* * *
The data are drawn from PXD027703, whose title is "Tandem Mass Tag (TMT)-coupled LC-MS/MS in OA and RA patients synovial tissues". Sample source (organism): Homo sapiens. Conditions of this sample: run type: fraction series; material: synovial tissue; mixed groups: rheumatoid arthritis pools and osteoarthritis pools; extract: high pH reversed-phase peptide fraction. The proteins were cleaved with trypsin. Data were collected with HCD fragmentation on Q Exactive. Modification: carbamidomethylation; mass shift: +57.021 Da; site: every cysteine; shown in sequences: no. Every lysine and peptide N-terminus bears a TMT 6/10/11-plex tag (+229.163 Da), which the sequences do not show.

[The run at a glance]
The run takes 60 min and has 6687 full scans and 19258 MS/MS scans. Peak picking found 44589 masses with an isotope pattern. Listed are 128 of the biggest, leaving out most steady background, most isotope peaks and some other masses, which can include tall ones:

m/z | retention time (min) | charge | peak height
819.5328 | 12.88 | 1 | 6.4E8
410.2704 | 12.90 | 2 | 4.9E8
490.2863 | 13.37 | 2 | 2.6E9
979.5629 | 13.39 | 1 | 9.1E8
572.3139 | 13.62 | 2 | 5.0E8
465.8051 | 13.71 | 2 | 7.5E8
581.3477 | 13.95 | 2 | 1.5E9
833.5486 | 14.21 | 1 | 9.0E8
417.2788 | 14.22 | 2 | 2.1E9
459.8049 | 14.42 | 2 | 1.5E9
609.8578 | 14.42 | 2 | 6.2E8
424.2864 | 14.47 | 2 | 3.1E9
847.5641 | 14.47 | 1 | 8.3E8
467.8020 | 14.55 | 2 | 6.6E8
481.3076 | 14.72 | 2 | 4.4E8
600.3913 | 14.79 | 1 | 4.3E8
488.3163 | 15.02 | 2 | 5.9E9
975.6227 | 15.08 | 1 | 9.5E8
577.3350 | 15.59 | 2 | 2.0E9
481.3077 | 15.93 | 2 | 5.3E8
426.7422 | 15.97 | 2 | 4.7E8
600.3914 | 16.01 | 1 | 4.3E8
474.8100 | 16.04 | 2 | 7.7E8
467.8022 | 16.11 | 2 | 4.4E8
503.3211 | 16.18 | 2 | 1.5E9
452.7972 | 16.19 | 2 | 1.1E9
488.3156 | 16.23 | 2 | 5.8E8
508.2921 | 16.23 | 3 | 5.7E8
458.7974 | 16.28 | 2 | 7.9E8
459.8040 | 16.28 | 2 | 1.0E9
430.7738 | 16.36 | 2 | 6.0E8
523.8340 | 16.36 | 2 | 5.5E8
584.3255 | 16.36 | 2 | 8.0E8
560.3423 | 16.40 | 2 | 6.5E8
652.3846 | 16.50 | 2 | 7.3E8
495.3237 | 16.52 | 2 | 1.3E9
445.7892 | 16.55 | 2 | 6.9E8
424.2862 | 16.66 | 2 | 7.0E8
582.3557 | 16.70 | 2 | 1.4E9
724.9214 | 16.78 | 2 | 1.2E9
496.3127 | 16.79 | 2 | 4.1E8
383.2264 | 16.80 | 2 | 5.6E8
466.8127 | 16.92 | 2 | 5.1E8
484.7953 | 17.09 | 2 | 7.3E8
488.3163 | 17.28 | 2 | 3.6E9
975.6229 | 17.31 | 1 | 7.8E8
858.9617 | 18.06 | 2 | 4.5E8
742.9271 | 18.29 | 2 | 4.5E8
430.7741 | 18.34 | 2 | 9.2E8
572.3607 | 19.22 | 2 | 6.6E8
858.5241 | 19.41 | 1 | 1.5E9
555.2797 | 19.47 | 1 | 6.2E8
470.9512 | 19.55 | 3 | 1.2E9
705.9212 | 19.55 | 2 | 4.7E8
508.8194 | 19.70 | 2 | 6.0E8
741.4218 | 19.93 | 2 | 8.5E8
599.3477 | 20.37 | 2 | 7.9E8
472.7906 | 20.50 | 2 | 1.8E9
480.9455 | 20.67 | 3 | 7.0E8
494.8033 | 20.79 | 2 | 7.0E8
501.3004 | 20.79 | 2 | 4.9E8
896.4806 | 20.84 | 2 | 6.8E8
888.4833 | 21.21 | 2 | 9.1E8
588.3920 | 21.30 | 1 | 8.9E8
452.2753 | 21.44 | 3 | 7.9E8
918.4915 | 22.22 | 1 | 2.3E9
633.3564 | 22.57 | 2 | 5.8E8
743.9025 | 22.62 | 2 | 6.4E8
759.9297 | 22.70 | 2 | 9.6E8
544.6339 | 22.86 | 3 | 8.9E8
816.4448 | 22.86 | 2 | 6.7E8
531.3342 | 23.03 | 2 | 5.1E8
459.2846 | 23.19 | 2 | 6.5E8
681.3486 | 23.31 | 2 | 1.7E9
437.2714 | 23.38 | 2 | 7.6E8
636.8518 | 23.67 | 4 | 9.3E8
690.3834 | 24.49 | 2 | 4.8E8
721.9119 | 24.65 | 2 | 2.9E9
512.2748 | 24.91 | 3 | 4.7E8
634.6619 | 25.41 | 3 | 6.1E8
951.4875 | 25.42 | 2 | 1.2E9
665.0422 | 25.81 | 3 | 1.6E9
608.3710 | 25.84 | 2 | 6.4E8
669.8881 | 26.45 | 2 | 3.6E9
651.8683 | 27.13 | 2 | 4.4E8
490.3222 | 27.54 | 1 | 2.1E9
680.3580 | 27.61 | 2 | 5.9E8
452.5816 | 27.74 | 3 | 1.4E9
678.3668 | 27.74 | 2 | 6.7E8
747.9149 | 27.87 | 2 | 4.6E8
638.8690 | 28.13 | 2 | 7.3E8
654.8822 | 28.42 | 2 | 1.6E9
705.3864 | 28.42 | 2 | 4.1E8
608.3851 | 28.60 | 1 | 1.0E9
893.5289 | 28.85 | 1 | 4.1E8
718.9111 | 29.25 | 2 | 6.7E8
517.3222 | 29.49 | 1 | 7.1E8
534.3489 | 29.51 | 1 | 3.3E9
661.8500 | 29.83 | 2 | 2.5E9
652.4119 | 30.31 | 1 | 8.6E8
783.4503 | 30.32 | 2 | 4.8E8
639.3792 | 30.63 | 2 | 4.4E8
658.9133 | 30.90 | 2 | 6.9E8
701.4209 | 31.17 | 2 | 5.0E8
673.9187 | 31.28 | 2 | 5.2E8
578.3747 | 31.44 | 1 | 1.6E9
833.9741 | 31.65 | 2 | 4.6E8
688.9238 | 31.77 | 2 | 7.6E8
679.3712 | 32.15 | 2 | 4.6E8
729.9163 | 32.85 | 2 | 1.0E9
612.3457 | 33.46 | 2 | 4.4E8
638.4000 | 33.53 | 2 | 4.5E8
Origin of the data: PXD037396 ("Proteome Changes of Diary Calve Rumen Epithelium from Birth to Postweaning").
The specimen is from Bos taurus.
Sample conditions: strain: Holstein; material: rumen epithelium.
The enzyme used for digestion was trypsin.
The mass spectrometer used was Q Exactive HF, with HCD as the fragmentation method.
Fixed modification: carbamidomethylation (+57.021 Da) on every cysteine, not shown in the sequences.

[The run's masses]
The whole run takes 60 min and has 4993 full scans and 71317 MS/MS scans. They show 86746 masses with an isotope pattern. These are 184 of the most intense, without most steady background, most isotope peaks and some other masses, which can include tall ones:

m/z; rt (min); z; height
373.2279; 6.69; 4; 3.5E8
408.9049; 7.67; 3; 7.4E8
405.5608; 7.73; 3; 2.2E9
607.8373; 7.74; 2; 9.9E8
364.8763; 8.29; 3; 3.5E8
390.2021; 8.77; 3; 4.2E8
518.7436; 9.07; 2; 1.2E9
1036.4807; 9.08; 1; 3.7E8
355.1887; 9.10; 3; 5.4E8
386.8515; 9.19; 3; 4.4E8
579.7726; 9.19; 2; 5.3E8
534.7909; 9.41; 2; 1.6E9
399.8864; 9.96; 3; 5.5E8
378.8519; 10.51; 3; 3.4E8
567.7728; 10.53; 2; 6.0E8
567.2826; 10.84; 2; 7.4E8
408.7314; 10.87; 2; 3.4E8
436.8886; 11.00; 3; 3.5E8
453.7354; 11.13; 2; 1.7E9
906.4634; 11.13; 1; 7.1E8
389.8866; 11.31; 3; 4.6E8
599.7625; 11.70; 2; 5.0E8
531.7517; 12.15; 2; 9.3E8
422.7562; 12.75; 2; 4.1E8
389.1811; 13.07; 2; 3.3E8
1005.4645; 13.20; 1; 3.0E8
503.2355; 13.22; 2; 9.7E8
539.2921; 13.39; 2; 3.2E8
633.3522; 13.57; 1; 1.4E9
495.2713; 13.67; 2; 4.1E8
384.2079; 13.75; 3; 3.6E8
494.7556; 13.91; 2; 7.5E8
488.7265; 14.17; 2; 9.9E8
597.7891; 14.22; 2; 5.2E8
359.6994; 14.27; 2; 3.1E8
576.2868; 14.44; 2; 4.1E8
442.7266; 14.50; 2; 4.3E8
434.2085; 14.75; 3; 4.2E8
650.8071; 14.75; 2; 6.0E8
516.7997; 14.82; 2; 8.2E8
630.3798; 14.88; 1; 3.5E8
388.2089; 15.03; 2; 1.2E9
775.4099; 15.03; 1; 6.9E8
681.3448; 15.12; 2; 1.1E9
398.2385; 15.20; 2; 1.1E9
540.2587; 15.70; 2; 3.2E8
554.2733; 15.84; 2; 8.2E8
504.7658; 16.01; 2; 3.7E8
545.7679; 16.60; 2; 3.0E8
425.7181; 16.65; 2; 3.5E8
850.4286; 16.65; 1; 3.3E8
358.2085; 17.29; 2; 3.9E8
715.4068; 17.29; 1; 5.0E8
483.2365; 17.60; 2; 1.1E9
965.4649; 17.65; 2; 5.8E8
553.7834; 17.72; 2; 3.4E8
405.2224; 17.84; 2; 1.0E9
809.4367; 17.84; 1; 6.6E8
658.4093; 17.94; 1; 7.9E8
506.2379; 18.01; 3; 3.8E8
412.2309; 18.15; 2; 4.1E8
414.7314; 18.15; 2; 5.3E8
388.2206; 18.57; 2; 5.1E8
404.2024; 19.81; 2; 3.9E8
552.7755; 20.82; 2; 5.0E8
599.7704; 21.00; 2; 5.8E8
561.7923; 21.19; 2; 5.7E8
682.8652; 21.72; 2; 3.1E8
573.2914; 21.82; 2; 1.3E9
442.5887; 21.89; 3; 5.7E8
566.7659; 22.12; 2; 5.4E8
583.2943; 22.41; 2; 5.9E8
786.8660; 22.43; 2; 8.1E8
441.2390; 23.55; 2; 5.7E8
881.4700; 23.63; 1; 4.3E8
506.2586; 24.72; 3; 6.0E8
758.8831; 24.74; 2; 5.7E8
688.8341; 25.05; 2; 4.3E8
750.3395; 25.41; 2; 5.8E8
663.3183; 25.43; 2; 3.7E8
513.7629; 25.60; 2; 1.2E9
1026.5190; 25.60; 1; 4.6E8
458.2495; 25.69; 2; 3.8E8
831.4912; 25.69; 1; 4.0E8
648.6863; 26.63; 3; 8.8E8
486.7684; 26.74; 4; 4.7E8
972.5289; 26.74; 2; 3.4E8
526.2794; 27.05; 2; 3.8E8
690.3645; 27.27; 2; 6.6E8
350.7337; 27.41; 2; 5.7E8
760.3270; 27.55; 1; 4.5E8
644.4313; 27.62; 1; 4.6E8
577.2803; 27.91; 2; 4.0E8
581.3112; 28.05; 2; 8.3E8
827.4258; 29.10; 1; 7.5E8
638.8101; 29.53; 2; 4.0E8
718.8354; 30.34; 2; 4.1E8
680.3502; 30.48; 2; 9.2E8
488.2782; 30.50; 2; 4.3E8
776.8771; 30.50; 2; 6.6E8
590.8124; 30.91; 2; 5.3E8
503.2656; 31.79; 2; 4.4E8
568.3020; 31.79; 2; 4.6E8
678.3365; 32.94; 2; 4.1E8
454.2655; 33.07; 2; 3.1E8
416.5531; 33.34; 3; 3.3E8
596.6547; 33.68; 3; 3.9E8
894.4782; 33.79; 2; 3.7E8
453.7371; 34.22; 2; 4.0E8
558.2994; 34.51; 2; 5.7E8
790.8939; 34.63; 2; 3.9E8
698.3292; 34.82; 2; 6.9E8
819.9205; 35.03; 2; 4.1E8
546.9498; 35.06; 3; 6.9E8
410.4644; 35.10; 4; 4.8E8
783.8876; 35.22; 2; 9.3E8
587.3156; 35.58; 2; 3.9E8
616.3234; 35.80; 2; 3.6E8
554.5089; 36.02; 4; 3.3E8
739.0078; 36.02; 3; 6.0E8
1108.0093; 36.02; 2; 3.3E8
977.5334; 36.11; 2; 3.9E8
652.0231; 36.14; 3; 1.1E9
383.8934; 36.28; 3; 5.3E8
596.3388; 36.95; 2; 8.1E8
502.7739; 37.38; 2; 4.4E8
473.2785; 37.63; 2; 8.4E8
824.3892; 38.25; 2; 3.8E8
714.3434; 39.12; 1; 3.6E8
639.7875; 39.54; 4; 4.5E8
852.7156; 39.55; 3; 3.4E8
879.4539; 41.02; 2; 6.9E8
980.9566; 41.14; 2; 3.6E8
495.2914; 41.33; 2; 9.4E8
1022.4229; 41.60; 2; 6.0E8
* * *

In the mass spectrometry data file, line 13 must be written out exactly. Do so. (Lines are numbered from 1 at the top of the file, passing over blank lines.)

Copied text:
417.2788 | 14.22 | 2 | 2.1E9